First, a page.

by Dr.C.H. Weaver M.D. updated 3/2022
Jakafi (ruxolitinib) has become the standard of care for treatment of Polycythemia Vera (PV) and Myelofibrosis (MF) because it improves symptoms and prolongs survival.1,2 Should patients with myeloproliferative neoplasms (MPNs) however be concerned about a risk of secondary malignancies occurring with Jakafi? Some previous reports have suggested that patients on long term Jakafi may be at risk for developing a new or “secondary” malignancy.4 In a large retrospective trial doctors reported that non-melanoma skin cancer, but not other malignancies were more common in individuals on Jakafi.4
About PV and MF
Polycythemia vera and MF are slow-growing blood cancers that belongs to a group of blood disorders called myeloproliferative neoplasms. In these disorders, the bone marrow cells that produce blood cells develop and function abnormally. In PV the bone marrow makes too many blood cells, particularly red blood cells. These excess cells thicken the blood and can cause complications, such as a risk of blood clots or bleeding. Without treatment, PV can be life threatening and can eventually progress to more serious blood cancers, such as myelofibrosis or acute leukemia. Effective treatment, however, can significantly decrease risks and complications.
About Jakafi® (ruxolitinib)
Jakafi is a first-in-class JAK1/JAK2 inhibitor approved by the U.S. Food and Drug Administration for treatment of people with PV who have had an inadequate response to or are intolerant of hydroxyurea. Jakafi is also indicated for treatment of people with intermediate or high-risk myelofibrosis (MF), including primary MF, post–polycythemia vera MF, and post–essential thrombocythemia MF.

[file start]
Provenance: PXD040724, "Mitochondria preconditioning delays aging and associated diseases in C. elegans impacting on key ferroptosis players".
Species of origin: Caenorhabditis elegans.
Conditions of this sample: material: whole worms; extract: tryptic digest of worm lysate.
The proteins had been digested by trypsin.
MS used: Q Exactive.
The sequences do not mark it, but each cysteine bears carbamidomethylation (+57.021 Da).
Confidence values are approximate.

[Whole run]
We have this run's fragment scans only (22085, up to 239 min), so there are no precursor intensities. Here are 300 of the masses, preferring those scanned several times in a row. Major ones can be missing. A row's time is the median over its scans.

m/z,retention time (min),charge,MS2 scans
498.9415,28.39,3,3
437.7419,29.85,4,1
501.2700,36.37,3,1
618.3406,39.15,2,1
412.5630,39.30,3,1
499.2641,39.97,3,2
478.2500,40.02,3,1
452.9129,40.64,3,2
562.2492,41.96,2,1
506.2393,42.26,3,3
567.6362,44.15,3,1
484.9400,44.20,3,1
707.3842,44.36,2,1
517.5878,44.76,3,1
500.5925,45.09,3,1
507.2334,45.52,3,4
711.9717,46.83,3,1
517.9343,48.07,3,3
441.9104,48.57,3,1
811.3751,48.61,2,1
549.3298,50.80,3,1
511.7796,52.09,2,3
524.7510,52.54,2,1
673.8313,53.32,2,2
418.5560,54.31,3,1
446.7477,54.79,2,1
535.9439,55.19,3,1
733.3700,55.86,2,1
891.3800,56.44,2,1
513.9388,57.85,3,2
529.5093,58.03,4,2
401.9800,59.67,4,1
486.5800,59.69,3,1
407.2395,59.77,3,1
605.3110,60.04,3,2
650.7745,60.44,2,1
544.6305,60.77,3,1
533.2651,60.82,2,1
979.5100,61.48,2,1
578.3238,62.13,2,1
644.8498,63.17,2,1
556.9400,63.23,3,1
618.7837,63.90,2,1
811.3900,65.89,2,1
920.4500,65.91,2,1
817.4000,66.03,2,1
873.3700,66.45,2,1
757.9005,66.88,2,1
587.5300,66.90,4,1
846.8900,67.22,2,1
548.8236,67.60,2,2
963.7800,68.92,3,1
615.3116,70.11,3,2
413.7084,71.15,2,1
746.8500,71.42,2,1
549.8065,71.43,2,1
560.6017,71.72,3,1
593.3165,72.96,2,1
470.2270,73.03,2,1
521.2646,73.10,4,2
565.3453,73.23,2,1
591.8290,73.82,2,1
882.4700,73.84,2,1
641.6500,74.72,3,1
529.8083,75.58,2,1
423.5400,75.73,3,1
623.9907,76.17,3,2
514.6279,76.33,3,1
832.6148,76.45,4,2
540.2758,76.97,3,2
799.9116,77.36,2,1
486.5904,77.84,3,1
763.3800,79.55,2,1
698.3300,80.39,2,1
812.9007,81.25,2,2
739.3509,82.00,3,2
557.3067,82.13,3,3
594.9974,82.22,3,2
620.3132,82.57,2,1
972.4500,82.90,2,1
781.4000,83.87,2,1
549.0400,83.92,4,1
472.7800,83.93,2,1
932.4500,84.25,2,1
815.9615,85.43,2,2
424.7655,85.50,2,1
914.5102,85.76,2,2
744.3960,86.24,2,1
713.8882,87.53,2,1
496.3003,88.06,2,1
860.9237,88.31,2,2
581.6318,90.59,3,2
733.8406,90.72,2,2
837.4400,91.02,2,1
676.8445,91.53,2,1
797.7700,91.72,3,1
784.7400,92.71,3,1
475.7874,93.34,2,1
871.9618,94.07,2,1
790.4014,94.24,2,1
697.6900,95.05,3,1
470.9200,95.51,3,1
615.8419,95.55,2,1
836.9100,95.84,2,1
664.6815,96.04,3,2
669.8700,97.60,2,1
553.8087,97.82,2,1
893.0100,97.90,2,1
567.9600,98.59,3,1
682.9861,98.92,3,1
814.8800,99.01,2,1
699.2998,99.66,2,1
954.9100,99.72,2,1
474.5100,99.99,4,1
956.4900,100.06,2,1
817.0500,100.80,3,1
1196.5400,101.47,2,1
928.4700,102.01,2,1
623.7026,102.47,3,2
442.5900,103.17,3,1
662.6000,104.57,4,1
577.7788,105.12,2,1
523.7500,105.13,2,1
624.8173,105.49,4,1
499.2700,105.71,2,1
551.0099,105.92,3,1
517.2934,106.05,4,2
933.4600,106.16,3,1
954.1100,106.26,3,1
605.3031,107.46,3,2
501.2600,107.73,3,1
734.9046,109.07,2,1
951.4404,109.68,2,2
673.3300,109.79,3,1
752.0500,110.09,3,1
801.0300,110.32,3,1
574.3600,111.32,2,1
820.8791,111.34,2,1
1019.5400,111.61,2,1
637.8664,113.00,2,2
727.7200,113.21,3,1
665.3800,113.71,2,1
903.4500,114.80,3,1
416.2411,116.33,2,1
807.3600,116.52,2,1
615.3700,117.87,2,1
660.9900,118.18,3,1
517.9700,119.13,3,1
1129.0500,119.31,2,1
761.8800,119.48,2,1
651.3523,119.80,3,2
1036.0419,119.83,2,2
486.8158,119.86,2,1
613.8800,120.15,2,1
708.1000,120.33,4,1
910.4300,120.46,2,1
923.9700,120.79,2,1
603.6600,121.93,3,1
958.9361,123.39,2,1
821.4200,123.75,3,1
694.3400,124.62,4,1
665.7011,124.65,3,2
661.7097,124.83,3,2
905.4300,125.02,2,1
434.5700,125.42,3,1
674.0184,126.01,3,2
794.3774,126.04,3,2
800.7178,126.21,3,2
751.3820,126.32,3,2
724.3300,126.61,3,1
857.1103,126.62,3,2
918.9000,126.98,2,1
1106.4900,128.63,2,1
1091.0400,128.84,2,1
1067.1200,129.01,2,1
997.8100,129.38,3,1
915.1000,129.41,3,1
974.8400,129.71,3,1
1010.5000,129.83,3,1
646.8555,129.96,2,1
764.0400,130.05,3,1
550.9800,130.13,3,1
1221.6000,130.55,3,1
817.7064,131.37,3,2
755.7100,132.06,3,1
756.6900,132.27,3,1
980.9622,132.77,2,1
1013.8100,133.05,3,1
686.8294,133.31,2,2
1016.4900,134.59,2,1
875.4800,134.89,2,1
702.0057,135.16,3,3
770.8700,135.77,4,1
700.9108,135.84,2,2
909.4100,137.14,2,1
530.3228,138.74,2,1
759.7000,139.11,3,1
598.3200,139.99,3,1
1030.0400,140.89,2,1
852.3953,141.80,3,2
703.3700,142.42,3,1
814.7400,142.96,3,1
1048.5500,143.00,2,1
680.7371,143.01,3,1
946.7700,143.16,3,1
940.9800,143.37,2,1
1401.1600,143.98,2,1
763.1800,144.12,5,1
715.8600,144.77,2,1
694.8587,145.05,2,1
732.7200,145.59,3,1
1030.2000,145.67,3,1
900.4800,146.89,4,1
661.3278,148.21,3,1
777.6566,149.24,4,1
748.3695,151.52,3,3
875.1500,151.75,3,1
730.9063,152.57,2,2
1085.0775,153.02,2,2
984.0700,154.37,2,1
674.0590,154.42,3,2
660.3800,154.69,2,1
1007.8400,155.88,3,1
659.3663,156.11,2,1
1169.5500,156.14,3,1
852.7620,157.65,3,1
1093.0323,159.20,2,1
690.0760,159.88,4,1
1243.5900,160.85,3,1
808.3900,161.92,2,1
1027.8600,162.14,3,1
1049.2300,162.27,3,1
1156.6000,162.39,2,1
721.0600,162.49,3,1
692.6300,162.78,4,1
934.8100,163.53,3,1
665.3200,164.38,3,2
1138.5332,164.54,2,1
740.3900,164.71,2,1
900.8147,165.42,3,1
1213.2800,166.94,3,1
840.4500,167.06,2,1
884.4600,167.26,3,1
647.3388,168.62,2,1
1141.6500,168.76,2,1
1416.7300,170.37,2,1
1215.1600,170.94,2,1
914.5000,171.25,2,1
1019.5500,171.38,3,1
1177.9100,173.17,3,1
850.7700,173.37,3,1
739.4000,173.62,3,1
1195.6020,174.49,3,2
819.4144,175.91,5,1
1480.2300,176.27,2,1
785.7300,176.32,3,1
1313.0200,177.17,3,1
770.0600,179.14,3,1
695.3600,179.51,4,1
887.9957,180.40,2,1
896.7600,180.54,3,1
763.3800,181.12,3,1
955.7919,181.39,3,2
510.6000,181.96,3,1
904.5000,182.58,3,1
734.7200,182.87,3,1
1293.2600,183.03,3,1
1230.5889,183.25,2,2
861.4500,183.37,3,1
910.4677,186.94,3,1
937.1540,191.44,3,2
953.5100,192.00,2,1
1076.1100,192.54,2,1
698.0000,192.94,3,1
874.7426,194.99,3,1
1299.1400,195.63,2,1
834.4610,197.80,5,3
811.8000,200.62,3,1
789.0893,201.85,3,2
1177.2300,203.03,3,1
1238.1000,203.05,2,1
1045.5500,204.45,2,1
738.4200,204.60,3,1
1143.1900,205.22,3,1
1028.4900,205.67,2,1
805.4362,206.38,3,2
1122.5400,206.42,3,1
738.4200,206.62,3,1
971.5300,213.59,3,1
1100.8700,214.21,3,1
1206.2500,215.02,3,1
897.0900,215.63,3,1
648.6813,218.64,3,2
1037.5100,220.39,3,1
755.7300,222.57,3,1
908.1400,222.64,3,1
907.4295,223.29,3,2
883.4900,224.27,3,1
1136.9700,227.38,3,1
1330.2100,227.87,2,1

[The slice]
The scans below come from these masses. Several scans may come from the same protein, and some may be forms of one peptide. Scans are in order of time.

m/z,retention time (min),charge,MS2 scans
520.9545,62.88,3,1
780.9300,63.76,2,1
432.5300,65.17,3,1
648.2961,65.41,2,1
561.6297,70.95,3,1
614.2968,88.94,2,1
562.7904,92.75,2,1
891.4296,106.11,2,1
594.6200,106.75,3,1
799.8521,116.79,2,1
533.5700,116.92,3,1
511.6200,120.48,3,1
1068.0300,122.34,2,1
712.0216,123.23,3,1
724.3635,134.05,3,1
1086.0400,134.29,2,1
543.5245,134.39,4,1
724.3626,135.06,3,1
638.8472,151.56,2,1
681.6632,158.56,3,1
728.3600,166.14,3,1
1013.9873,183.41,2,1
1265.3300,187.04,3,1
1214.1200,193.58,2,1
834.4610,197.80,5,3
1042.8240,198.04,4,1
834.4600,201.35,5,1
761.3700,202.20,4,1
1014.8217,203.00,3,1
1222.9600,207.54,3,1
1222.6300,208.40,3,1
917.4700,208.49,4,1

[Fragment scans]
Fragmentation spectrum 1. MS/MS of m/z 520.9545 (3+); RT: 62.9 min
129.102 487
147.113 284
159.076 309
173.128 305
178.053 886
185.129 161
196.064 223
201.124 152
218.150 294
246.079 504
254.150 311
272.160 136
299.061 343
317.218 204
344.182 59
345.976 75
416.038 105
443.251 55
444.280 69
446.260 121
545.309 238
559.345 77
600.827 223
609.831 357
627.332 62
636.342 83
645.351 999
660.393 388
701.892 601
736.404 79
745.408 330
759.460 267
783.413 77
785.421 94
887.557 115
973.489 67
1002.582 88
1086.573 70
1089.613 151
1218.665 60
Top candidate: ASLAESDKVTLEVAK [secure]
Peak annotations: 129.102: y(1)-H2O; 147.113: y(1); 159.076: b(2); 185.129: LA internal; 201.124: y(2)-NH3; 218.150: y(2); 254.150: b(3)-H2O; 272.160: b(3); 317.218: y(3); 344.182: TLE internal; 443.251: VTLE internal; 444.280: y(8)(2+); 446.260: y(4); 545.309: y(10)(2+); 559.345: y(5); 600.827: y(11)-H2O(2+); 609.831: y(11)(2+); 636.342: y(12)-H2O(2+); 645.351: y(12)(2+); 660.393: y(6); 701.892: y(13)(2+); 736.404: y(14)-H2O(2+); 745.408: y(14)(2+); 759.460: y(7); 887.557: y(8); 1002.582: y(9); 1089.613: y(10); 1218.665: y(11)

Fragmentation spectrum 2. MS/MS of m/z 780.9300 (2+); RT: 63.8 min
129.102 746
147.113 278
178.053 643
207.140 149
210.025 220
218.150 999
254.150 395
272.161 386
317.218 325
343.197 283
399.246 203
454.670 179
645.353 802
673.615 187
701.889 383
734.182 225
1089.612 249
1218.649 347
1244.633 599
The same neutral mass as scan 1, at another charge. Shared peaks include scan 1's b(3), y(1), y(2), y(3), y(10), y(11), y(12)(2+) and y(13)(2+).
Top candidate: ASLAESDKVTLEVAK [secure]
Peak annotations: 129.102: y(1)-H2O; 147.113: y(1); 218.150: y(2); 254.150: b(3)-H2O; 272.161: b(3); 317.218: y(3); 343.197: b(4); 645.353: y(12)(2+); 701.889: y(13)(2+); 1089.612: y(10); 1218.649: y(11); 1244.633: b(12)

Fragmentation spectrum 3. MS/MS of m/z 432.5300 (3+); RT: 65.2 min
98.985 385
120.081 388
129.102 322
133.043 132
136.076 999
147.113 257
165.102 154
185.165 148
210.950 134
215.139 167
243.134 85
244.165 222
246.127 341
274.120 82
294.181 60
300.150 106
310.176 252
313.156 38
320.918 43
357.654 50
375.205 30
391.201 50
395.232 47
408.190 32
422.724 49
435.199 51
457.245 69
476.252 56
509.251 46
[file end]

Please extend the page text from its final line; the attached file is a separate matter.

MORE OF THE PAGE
To further investigate whether there is an association between Jakafi therapy in Polycythemia Vera (PV) and Myelofibrosis researchers conducted a retrospective, single-center study in 289 PV patients who had received Jakafi for a median treatment duration of 48 months. With a median follow-up of 97 months (1-395) after PV diagnosis, 24 new malignancies occurred. When they compared the number of PV patients with Jakafi associated secondary malignancies with patients who developed them who were not on Jakafi, no significant difference was found.3 There was no increased incidence of melanoma, lymphoma, or solid "non-skin" malignancies observed with Jakafi however, significantly more non-malignant skin cancers occurred in association Jakafi treatment, which is consistent with previous reports.4
Treatment with hydroxyurea can also exacerbate skin side effects. Researchers have reported a hydroxyurea-associated skin toxicity rate of 55.2%, which included ulcers (15.6%), precancerous lesions (10.4%), skin cancer (4.2%), and various other nonmalignant side effects. (32.3%). In contrast, the incidence of skin toxicity for those treated with Jakaifi (ruxolitinib), anagrelide, or interferon alpha during the study was 3.0%, 0%, and 12.5%, respectively, with an overall non-hydroxyurea cutaneous side effect rate of 4.3%.5
Long term use of Jakafi does not appear to increase the risk of developing a significant new malignancy however active skin surveillance is recommended in all patients and particularly after prolonged therapy.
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2. Kiladjian JJ, Zachee P, Hino M, et al. Long-term efficacy and safety of ruxolitinib versus best available therapy in polycythaemia vera (RESPONSE): 5-year follow up of a phase 3 study [published online January 23, 2020]. Lancet Haematol. doi: 10.1016/S2352-3026(19)30207-8
Lewandowski M, Lukowicz P, Jankau J, Romantowski J, Baranska-Rybak W. Squamous cell carcinoma as a complication of long-term hydroxyurea treatment. Case Rep Dermatol. 2021;13:542-546. doi:10.1159/000520542